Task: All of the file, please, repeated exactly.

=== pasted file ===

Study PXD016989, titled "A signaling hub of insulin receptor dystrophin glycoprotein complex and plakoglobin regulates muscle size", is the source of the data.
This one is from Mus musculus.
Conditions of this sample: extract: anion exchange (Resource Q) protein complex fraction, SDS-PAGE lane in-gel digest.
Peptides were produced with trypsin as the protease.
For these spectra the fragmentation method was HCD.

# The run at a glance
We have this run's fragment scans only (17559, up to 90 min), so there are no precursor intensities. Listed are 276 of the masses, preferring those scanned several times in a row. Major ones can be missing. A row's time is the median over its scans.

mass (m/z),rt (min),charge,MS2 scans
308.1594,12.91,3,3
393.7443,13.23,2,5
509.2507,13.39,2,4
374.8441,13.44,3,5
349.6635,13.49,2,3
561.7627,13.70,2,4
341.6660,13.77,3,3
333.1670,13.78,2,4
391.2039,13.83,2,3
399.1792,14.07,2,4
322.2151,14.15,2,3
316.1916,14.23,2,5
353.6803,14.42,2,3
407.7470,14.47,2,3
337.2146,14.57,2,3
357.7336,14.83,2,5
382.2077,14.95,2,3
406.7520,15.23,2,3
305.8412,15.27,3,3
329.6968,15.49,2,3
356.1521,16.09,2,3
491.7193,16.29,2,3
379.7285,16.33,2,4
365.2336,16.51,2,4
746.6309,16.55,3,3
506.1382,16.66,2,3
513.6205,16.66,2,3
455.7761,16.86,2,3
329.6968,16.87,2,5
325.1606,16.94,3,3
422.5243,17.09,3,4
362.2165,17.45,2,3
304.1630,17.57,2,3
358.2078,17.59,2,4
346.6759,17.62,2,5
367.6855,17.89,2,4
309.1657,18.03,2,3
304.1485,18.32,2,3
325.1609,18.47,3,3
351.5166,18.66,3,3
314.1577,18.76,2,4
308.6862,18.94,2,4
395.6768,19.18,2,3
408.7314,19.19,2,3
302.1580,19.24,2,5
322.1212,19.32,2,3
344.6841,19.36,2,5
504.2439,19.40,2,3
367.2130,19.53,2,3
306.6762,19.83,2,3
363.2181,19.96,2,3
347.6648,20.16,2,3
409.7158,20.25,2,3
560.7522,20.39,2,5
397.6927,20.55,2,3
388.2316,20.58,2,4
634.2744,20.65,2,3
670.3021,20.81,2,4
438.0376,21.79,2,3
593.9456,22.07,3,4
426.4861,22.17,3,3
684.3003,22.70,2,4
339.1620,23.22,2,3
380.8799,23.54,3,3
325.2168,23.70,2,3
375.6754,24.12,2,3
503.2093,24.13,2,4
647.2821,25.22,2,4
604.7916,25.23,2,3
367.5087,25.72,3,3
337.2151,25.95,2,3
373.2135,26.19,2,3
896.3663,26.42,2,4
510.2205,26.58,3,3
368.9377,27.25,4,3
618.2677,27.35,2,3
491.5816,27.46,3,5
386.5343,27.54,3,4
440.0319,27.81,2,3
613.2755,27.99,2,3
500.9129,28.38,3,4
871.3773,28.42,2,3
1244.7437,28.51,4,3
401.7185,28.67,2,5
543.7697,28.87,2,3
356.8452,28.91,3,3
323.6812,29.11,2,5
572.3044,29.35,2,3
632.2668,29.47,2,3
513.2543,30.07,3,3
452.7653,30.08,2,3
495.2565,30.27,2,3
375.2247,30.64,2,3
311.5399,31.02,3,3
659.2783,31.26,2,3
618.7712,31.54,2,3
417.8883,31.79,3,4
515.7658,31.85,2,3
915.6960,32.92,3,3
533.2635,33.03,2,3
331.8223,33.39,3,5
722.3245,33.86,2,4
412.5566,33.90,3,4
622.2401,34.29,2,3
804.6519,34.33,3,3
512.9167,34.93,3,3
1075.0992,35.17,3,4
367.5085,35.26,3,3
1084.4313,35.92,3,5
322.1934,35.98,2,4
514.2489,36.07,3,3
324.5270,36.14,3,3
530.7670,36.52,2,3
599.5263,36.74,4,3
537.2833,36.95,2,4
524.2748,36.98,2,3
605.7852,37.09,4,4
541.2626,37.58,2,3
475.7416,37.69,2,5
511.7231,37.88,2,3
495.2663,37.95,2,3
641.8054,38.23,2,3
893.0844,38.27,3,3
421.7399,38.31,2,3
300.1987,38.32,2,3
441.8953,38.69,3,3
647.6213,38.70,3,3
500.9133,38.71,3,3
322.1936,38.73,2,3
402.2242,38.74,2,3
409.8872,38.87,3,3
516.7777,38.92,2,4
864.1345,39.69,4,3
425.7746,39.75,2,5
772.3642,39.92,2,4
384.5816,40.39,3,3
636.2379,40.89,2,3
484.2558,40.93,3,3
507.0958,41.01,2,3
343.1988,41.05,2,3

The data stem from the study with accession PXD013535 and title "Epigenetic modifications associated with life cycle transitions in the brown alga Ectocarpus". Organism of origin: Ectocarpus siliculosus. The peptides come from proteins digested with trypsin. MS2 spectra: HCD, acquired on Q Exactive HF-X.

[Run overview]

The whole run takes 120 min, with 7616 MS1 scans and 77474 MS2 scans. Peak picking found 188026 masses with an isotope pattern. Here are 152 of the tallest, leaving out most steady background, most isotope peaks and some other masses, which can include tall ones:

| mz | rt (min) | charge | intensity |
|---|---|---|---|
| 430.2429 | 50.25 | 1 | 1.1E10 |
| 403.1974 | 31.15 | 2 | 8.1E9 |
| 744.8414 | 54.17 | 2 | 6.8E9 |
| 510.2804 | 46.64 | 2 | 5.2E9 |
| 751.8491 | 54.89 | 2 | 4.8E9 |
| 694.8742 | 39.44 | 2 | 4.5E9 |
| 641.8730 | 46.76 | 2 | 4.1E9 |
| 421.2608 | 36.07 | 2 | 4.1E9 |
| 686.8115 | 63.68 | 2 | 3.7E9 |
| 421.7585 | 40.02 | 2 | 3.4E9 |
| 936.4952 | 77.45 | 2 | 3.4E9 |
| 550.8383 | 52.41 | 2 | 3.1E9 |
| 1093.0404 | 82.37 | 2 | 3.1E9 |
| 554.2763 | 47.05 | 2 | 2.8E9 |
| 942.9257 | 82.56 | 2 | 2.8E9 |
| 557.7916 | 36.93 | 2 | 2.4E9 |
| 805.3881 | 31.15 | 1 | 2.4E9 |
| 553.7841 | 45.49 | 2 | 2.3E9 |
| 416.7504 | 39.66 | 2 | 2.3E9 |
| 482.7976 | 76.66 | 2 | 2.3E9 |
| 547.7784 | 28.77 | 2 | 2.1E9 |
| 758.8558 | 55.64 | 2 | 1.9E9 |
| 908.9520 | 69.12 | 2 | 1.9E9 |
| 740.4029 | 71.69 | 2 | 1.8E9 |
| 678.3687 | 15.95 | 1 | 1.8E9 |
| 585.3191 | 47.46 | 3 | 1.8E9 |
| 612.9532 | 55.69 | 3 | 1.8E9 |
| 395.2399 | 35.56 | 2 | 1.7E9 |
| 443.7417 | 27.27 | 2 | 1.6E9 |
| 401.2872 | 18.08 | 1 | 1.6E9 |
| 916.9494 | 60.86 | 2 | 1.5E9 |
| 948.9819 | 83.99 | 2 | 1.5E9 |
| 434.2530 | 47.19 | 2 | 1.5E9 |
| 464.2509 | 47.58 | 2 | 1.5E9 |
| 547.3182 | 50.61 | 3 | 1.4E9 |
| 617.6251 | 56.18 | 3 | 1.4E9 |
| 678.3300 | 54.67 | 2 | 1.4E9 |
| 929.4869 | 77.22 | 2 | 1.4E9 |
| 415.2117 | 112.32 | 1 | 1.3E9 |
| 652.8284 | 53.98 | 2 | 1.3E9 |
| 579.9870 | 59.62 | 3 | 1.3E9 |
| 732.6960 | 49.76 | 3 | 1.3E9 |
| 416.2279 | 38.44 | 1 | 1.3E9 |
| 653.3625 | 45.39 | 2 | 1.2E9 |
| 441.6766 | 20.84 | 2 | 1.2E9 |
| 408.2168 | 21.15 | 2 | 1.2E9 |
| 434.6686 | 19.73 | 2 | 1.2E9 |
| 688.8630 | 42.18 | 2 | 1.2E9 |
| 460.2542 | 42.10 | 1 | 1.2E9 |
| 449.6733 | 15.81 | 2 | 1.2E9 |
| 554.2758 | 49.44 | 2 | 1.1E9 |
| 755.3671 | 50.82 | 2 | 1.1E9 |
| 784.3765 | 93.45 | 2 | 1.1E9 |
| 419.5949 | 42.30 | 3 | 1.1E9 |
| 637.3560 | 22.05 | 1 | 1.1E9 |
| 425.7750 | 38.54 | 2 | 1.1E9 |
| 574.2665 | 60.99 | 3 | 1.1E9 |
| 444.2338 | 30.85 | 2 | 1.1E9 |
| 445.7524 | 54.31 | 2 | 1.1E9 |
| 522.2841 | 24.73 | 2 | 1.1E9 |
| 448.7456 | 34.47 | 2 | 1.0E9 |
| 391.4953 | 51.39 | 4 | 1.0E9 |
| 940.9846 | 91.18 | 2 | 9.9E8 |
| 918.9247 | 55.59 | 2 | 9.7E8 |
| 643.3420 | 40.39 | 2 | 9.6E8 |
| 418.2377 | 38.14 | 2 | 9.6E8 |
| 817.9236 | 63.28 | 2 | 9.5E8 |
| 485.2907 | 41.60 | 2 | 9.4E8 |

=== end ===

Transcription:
Study PXD016989, titled "A signaling hub of insulin receptor dystrophin glycoprotein complex and plakoglobin regulates muscle size", is the source of the data.
This one is from Mus musculus.
Conditions of this sample: extract: anion exchange (Resource Q) protein complex fraction, SDS-PAGE lane in-gel digest.
Peptides were produced with trypsin as the protease.
For these spectra the fragmentation method was HCD.

# The run at a glance
We have this run's fragment scans only (17559, up to 90 min), so there are no precursor intensities. Listed are 276 of the masses, preferring those scanned several times in a row. Major ones can be missing. A row's time is the median over its scans.

mass (m/z),rt (min),charge,MS2 scans
308.1594,12.91,3,3
393.7443,13.23,2,5
509.2507,13.39,2,4
374.8441,13.44,3,5
349.6635,13.49,2,3
561.7627,13.70,2,4
341.6660,13.77,3,3
333.1670,13.78,2,4
391.2039,13.83,2,3
399.1792,14.07,2,4
322.2151,14.15,2,3
316.1916,14.23,2,5
353.6803,14.42,2,3
407.7470,14.47,2,3
337.2146,14.57,2,3
357.7336,14.83,2,5
382.2077,14.95,2,3
406.7520,15.23,2,3
305.8412,15.27,3,3
329.6968,15.49,2,3
356.1521,16.09,2,3
491.7193,16.29,2,3
379.7285,16.33,2,4
365.2336,16.51,2,4
746.6309,16.55,3,3
506.1382,16.66,2,3
513.6205,16.66,2,3
455.7761,16.86,2,3
329.6968,16.87,2,5
325.1606,16.94,3,3
422.5243,17.09,3,4
362.2165,17.45,2,3
304.1630,17.57,2,3
358.2078,17.59,2,4
346.6759,17.62,2,5
367.6855,17.89,2,4
309.1657,18.03,2,3
304.1485,18.32,2,3
325.1609,18.47,3,3
351.5166,18.66,3,3
314.1577,18.76,2,4
308.6862,18.94,2,4
395.6768,19.18,2,3
408.7314,19.19,2,3
302.1580,19.24,2,5
322.1212,19.32,2,3
344.6841,19.36,2,5
504.2439,19.40,2,3
367.2130,19.53,2,3
306.6762,19.83,2,3
363.2181,19.96,2,3
347.6648,20.16,2,3
409.7158,20.25,2,3
560.7522,20.39,2,5
397.6927,20.55,2,3
388.2316,20.58,2,4
634.2744,20.65,2,3
670.3021,20.81,2,4
438.0376,21.79,2,3
593.9456,22.07,3,4
426.4861,22.17,3,3
684.3003,22.70,2,4
339.1620,23.22,2,3
380.8799,23.54,3,3
325.2168,23.70,2,3
375.6754,24.12,2,3
503.2093,24.13,2,4
647.2821,25.22,2,4
604.7916,25.23,2,3
367.5087,25.72,3,3
337.2151,25.95,2,3
373.2135,26.19,2,3
896.3663,26.42,2,4
510.2205,26.58,3,3
368.9377,27.25,4,3
618.2677,27.35,2,3
491.5816,27.46,3,5
386.5343,27.54,3,4
440.0319,27.81,2,3
613.2755,27.99,2,3
500.9129,28.38,3,4
871.3773,28.42,2,3
1244.7437,28.51,4,3
401.7185,28.67,2,5
543.7697,28.87,2,3
356.8452,28.91,3,3
323.6812,29.11,2,5
572.3044,29.35,2,3
632.2668,29.47,2,3
513.2543,30.07,3,3
452.7653,30.08,2,3
495.2565,30.27,2,3
375.2247,30.64,2,3
311.5399,31.02,3,3
659.2783,31.26,2,3
618.7712,31.54,2,3
417.8883,31.79,3,4
515.7658,31.85,2,3
915.6960,32.92,3,3
533.2635,33.03,2,3
331.8223,33.39,3,5
722.3245,33.86,2,4
412.5566,33.90,3,4
622.2401,34.29,2,3
804.6519,34.33,3,3
512.9167,34.93,3,3
1075.0992,35.17,3,4
367.5085,35.26,3,3
1084.4313,35.92,3,5
322.1934,35.98,2,4
514.2489,36.07,3,3
324.5270,36.14,3,3
530.7670,36.52,2,3
599.5263,36.74,4,3
537.2833,36.95,2,4
524.2748,36.98,2,3
605.7852,37.09,4,4
541.2626,37.58,2,3
475.7416,37.69,2,5
511.7231,37.88,2,3
495.2663,37.95,2,3
641.8054,38.23,2,3
893.0844,38.27,3,3
421.7399,38.31,2,3
300.1987,38.32,2,3
441.8953,38.69,3,3
647.6213,38.70,3,3
500.9133,38.71,3,3
322.1936,38.73,2,3
402.2242,38.74,2,3
409.8872,38.87,3,3
516.7777,38.92,2,4
864.1345,39.69,4,3
425.7746,39.75,2,5
772.3642,39.92,2,4
384.5816,40.39,3,3
636.2379,40.89,2,3
484.2558,40.93,3,3
507.0958,41.01,2,3
343.1988,41.05,2,3

The data stem from the study with accession PXD013535 and title "Epigenetic modifications associated with life cycle transitions in the brown alga Ectocarpus". Organism of origin: Ectocarpus siliculosus. The peptides come from proteins digested with trypsin. MS2 spectra: HCD, acquired on Q Exactive HF-X.

[Run overview]

The whole run takes 120 min, with 7616 MS1 scans and 77474 MS2 scans. Peak picking found 188026 masses with an isotope pattern. Here are 152 of the tallest, leaving out most steady background, most isotope peaks and some other masses, which can include tall ones:

| mz | rt (min) | charge | intensity |
|---|---|---|---|
| 430.2429 | 50.25 | 1 | 1.1E10 |
| 403.1974 | 31.15 | 2 | 8.1E9 |
| 744.8414 | 54.17 | 2 | 6.8E9 |
| 510.2804 | 46.64 | 2 | 5.2E9 |
| 751.8491 | 54.89 | 2 | 4.8E9 |
| 694.8742 | 39.44 | 2 | 4.5E9 |
| 641.8730 | 46.76 | 2 | 4.1E9 |
| 421.2608 | 36.07 | 2 | 4.1E9 |
| 686.8115 | 63.68 | 2 | 3.7E9 |
| 421.7585 | 40.02 | 2 | 3.4E9 |
| 936.4952 | 77.45 | 2 | 3.4E9 |
| 550.8383 | 52.41 | 2 | 3.1E9 |
| 1093.0404 | 82.37 | 2 | 3.1E9 |
| 554.2763 | 47.05 | 2 | 2.8E9 |
| 942.9257 | 82.56 | 2 | 2.8E9 |
| 557.7916 | 36.93 | 2 | 2.4E9 |
| 805.3881 | 31.15 | 1 | 2.4E9 |
| 553.7841 | 45.49 | 2 | 2.3E9 |
| 416.7504 | 39.66 | 2 | 2.3E9 |
| 482.7976 | 76.66 | 2 | 2.3E9 |
| 547.7784 | 28.77 | 2 | 2.1E9 |
| 758.8558 | 55.64 | 2 | 1.9E9 |
| 908.9520 | 69.12 | 2 | 1.9E9 |
| 740.4029 | 71.69 | 2 | 1.8E9 |
| 678.3687 | 15.95 | 1 | 1.8E9 |
| 585.3191 | 47.46 | 3 | 1.8E9 |
| 612.9532 | 55.69 | 3 | 1.8E9 |
| 395.2399 | 35.56 | 2 | 1.7E9 |
| 443.7417 | 27.27 | 2 | 1.6E9 |
| 401.2872 | 18.08 | 1 | 1.6E9 |
| 916.9494 | 60.86 | 2 | 1.5E9 |
| 948.9819 | 83.99 | 2 | 1.5E9 |
| 434.2530 | 47.19 | 2 | 1.5E9 |
| 464.2509 | 47.58 | 2 | 1.5E9 |
| 547.3182 | 50.61 | 3 | 1.4E9 |
| 617.6251 | 56.18 | 3 | 1.4E9 |
| 678.3300 | 54.67 | 2 | 1.4E9 |
| 929.4869 | 77.22 | 2 | 1.4E9 |
| 415.2117 | 112.32 | 1 | 1.3E9 |
| 652.8284 | 53.98 | 2 | 1.3E9 |
| 579.9870 | 59.62 | 3 | 1.3E9 |
| 732.6960 | 49.76 | 3 | 1.3E9 |
| 416.2279 | 38.44 | 1 | 1.3E9 |
| 653.3625 | 45.39 | 2 | 1.2E9 |
| 441.6766 | 20.84 | 2 | 1.2E9 |
| 408.2168 | 21.15 | 2 | 1.2E9 |
| 434.6686 | 19.73 | 2 | 1.2E9 |
| 688.8630 | 42.18 | 2 | 1.2E9 |
| 460.2542 | 42.10 | 1 | 1.2E9 |
| 449.6733 | 15.81 | 2 | 1.2E9 |
| 554.2758 | 49.44 | 2 | 1.1E9 |
| 755.3671 | 50.82 | 2 | 1.1E9 |
| 784.3765 | 93.45 | 2 | 1.1E9 |
| 419.5949 | 42.30 | 3 | 1.1E9 |
| 637.3560 | 22.05 | 1 | 1.1E9 |
| 425.7750 | 38.54 | 2 | 1.1E9 |
| 574.2665 | 60.99 | 3 | 1.1E9 |
| 444.2338 | 30.85 | 2 | 1.1E9 |
| 445.7524 | 54.31 | 2 | 1.1E9 |
| 522.2841 | 24.73 | 2 | 1.1E9 |
| 448.7456 | 34.47 | 2 | 1.0E9 |
| 391.4953 | 51.39 | 4 | 1.0E9 |
| 940.9846 | 91.18 | 2 | 9.9E8 |
| 918.9247 | 55.59 | 2 | 9.7E8 |
| 643.3420 | 40.39 | 2 | 9.6E8 |
| 418.2377 | 38.14 | 2 | 9.6E8 |
| 817.9236 | 63.28 | 2 | 9.5E8 |
| 485.2907 | 41.60 | 2 | 9.4E8 |